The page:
The proliferation of lower cost genomics tools, and the maturing of microfluidics lab equipment into more robust tools that better interface with established research flows, could drive microfluidics devices for pharmaceutical and biomedical research to close to a $1.2 billion business over the next five years, according to our projections.
Though microfluidics technology has been hyped as the next big thing for more than a decade now, its diverse range of niche products remain little visible. One of the most common questions we are asked is if microfluidics is going to become a real market. A wide variety of microfluidics devices – ranging from disposable bedside blood tests to drug inhalers to gene sequencers – reached some $1.4 billion in total sales in 2011.
Note that this figure includes the microfluidics devices only, not the value of chemistries or the instrumentation of the complete microfluidics research tool system. And we see the big new inflow of investment dollars from major diagnostics companies now starting to accelerate growth of the microfluidics market, which we project will average a compound 24% growth annually, to approach $4 billion by 2016. The systems business around these devices is of course much larger, estimated at some $12 billion in 2010. Yole Développement (Lyon, France) focuses on the device side, as part of its focus on micro technologies (Figure 1).
Pharmaceutical and biomedical researchers will already use some $365 million worth of microfluidics devices this year, as they move to micro scale processes for better control, lower cost and faster results at many steps across the drug development process. This figure includes microfluidic chips for miniaturised cell-based assays, genomics and proteomics. In addition, pharmaceutical laboratories also use micro reaction systems and dispensing tools based on microfluidic technologies (Figure 2). Indeed, already in common use, though many may not think of it as microfluidics, are the systems for dispensing and spotting reagents across well plates, which use inkjet-like microfluidics technology to apply very precise amounts of liquid across an array at high speed from major suppliers Scienion, BioFluidix, Shimadzu Biotech and Seyonic.
Micro reaction technologies
Laboratories of at least nine of the top 15 pharmaceutical companies, including Pfizer, Novartis, Merck, GSK and Sanofi-Aventis, are now using micro reactors, which allow tight control of all the parameters in a reaction, to better understand and control the quality of the product or the production process. The microchannels and microchambers enable mixing the reagents in a very consistent continuous process, without the variation in temperature, mix or pressure that can occur in a batch process. The ability to control temperature makes the approach particularly useful for exo-thermic or energetic reactions, eliminating the need to resort to work-arounds like over cooling the vessel that can lower throughput and yield with the usual batch processes. Continuous reactions by microfluidics are also particularly useful for reagents that degenerate quickly.
Upfront costs have been an issue, though total costs will typically be reduced by the faster return on investment. Though the capital expense of these tools can be up to perhaps 50% higher, a number of studies show that they can reduce total chemistry development cost by 20%-30%. But adoption also requires a major shift in thinking to move from batch to continuous processes, and most usage to date of the microreaction systems remains for research, not production. A spate of recent new product introductions have increased the wide range of price/performance options available from major R&D system suppliers such as Syrris, Ehrfeld, Little Things Factory and Chemtrix and others even further, and the lack of available benchmarking between different solutions for any application can be the major issue in choosing a system (Figure 3).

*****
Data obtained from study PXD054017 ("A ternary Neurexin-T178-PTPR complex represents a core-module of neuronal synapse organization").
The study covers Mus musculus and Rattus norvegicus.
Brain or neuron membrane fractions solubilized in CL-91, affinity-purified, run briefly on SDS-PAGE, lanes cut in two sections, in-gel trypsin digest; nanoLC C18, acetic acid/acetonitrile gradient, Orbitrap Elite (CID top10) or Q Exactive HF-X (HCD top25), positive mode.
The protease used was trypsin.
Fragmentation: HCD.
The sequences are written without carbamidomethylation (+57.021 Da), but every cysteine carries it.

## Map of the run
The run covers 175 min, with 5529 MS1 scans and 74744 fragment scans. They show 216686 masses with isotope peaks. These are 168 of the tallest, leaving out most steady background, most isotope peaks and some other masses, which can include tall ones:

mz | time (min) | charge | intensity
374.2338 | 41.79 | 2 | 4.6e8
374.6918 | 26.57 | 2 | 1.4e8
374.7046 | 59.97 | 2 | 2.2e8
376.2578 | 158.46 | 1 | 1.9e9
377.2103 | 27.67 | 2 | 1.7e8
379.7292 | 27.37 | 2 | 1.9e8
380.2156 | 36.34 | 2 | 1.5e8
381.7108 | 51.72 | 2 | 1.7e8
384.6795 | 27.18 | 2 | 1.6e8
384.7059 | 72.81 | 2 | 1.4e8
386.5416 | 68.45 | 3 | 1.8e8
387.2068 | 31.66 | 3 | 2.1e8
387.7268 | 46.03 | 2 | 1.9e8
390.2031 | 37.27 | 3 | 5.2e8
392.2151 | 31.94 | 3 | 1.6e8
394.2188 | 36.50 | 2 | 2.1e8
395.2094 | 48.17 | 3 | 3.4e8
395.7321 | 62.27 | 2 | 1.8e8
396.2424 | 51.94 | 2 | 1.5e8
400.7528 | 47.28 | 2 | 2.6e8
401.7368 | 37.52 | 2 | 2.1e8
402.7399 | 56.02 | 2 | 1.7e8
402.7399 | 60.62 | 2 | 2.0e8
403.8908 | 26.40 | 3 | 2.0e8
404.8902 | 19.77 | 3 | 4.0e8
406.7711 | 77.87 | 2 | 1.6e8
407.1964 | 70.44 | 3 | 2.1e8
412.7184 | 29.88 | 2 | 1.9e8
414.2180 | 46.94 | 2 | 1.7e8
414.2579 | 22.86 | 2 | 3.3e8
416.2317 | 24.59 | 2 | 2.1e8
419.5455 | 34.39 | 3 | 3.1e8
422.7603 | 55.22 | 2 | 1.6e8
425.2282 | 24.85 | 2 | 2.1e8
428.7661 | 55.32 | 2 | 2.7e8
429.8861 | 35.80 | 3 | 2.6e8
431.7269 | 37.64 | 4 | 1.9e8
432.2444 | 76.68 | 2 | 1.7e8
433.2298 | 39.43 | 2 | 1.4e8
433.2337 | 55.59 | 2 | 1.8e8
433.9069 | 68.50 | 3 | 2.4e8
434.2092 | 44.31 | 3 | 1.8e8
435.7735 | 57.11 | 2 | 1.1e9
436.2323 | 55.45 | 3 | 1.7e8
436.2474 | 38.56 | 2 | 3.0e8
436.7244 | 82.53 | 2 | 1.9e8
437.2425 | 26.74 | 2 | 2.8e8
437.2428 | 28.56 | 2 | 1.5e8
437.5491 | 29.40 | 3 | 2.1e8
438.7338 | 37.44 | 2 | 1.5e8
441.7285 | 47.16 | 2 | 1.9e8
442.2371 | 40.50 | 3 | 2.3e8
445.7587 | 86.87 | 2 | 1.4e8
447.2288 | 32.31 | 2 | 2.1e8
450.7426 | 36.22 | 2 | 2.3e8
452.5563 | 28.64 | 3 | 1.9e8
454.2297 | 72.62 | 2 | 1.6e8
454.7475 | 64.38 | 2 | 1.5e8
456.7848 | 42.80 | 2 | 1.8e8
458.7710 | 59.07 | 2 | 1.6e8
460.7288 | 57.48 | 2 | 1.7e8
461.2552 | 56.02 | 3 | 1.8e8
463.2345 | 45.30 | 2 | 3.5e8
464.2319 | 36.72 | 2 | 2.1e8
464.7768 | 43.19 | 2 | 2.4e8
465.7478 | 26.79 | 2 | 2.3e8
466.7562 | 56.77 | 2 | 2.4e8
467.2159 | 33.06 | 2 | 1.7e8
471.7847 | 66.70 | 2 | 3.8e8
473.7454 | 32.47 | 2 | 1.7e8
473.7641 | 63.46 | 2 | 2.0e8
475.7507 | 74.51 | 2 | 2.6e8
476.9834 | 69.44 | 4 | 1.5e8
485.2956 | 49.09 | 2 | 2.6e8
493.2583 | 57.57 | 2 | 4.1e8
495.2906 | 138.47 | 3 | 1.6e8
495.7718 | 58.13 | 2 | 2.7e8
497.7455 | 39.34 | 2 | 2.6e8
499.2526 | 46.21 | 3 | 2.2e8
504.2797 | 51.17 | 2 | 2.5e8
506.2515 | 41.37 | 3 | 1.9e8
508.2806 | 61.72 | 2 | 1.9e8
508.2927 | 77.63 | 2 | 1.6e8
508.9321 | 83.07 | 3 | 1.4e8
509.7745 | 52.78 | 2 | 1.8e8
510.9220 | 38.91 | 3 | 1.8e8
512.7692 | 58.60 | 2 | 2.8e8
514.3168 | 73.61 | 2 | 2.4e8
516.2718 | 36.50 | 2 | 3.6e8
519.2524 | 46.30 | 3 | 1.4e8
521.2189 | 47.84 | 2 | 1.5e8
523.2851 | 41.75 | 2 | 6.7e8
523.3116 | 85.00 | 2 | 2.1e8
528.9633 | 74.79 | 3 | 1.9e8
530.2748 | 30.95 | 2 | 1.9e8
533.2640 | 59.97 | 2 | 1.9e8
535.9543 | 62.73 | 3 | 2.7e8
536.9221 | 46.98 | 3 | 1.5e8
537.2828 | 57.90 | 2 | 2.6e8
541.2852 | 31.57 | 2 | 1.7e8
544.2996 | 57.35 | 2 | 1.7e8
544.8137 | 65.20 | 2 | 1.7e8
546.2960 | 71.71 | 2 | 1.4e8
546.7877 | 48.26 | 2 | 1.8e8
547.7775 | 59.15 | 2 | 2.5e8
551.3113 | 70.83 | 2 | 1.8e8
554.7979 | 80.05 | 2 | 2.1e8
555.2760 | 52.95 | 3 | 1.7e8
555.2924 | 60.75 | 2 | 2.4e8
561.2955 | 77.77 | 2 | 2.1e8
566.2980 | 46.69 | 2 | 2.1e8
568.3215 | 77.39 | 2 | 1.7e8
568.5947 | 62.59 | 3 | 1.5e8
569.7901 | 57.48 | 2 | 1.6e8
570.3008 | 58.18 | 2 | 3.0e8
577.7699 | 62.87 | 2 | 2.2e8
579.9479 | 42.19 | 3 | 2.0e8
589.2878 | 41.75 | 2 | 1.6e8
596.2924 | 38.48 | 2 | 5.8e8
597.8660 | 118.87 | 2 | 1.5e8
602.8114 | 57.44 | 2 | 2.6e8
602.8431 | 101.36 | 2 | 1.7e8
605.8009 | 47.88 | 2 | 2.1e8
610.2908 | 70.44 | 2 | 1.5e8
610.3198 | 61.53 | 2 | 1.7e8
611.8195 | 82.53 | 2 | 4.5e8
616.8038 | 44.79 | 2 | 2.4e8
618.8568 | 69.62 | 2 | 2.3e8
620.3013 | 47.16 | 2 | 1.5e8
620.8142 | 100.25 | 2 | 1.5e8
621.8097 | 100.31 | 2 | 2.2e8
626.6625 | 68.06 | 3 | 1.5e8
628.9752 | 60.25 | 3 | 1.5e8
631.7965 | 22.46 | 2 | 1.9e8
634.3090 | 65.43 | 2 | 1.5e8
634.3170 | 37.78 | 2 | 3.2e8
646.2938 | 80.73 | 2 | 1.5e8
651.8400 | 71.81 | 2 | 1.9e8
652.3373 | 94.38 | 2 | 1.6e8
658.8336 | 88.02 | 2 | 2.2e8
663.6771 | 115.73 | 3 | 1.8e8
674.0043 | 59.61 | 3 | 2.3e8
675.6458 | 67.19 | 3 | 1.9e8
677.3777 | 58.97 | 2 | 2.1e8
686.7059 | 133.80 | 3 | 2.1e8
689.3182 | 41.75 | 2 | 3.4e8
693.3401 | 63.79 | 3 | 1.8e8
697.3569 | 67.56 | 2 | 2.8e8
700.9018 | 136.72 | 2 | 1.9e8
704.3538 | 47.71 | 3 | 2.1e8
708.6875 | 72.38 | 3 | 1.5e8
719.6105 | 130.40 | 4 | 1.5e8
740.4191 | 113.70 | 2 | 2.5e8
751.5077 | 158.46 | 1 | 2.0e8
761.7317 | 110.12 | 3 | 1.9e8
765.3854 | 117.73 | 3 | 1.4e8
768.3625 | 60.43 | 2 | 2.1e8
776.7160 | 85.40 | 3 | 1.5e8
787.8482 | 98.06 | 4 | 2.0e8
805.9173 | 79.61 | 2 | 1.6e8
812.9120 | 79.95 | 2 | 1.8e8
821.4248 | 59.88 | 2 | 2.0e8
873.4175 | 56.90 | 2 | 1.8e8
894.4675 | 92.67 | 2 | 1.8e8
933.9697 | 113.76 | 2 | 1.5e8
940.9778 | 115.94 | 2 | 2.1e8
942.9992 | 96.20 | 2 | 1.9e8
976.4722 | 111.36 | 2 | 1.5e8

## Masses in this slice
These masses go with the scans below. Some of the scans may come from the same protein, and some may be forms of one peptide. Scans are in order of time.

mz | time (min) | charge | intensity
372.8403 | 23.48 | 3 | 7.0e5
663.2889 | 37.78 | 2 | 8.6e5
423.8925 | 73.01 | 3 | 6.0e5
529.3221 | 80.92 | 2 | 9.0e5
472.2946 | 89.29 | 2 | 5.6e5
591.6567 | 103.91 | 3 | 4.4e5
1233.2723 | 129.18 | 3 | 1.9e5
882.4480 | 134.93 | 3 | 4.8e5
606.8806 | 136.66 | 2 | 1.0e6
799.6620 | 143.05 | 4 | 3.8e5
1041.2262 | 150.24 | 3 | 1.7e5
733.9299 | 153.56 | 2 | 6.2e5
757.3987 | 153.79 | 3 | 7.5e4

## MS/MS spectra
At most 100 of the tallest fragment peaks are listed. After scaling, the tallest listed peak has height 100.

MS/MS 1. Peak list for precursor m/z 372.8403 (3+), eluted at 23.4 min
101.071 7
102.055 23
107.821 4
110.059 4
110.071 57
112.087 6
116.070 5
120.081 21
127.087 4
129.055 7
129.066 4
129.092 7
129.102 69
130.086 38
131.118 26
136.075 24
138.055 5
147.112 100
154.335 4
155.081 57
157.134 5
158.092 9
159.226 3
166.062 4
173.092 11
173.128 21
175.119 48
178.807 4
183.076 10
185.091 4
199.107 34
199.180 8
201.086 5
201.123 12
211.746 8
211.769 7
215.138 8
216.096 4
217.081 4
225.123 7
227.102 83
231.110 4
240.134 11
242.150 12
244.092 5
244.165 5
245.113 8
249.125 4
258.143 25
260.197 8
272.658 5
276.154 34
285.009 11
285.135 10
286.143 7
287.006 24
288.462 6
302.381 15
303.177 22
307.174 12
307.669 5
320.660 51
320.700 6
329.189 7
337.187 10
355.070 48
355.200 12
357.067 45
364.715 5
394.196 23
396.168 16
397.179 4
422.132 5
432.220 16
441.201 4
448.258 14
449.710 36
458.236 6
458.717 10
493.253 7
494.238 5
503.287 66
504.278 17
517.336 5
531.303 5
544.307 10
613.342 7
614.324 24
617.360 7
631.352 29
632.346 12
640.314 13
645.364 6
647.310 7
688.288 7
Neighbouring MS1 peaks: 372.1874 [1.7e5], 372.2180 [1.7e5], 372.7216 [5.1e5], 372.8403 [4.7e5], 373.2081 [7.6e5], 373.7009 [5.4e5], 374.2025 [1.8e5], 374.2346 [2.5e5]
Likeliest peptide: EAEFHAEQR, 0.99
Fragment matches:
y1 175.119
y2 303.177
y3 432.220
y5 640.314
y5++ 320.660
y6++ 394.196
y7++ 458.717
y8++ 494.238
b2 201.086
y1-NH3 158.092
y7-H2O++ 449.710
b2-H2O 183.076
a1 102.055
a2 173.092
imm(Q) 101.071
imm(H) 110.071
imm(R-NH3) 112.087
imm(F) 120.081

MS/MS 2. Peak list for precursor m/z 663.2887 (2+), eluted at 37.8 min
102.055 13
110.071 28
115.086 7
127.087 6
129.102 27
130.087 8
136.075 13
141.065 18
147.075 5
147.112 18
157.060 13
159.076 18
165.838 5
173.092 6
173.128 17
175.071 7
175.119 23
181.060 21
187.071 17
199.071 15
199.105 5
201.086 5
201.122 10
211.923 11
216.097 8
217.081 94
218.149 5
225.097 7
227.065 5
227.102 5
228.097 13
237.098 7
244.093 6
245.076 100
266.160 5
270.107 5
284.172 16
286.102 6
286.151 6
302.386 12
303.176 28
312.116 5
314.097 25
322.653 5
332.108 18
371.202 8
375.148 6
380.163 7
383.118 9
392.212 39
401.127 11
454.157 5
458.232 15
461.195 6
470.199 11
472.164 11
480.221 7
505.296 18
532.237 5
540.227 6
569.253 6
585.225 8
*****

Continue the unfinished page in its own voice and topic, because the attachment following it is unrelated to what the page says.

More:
High throughput screening and detection
Microfluidics are also proving to be an economical high speed solution for screening one sample against a large panel of reagents in testing for toxicity or looking for biomarkers, whether testing the reaction of one drug against many different bacteria or cells, or one cell against many different possible markers, and their cross interactions. Though the general steps and basic hardware may be fairly standard, the chemistries and specific process details are uniquely developed by each user lab, so these remain still very custom research tools, produced in small volumes and at high cost. But that is starting to change as the major microfluidics providers in this field such as Raindance start to understand that researchers are not technicians who will spend time to make the tools work, but need robust products that can plug directly into their established research flows. Since the labs have their database of reagents in well plate format, the microfluidics systems need to be made to interface directly with standard well plates, feeders and microscopes to be easily useable.
Chip-based biomedical research tools for genomics, proteomics and cell assays
The biggest sector converting to microfluidics, however, is that for biomedical testing, including genomics, proteomics and cell assays. Here the main driver is developments in semiconductor-like micromanufacturing technology that enable scaling down feature sizes to make higher density chips that can process more material faster – quite the opposite of the low cost consumables driving demand for point-of-care diagnostics in the other end of the microfluidics market.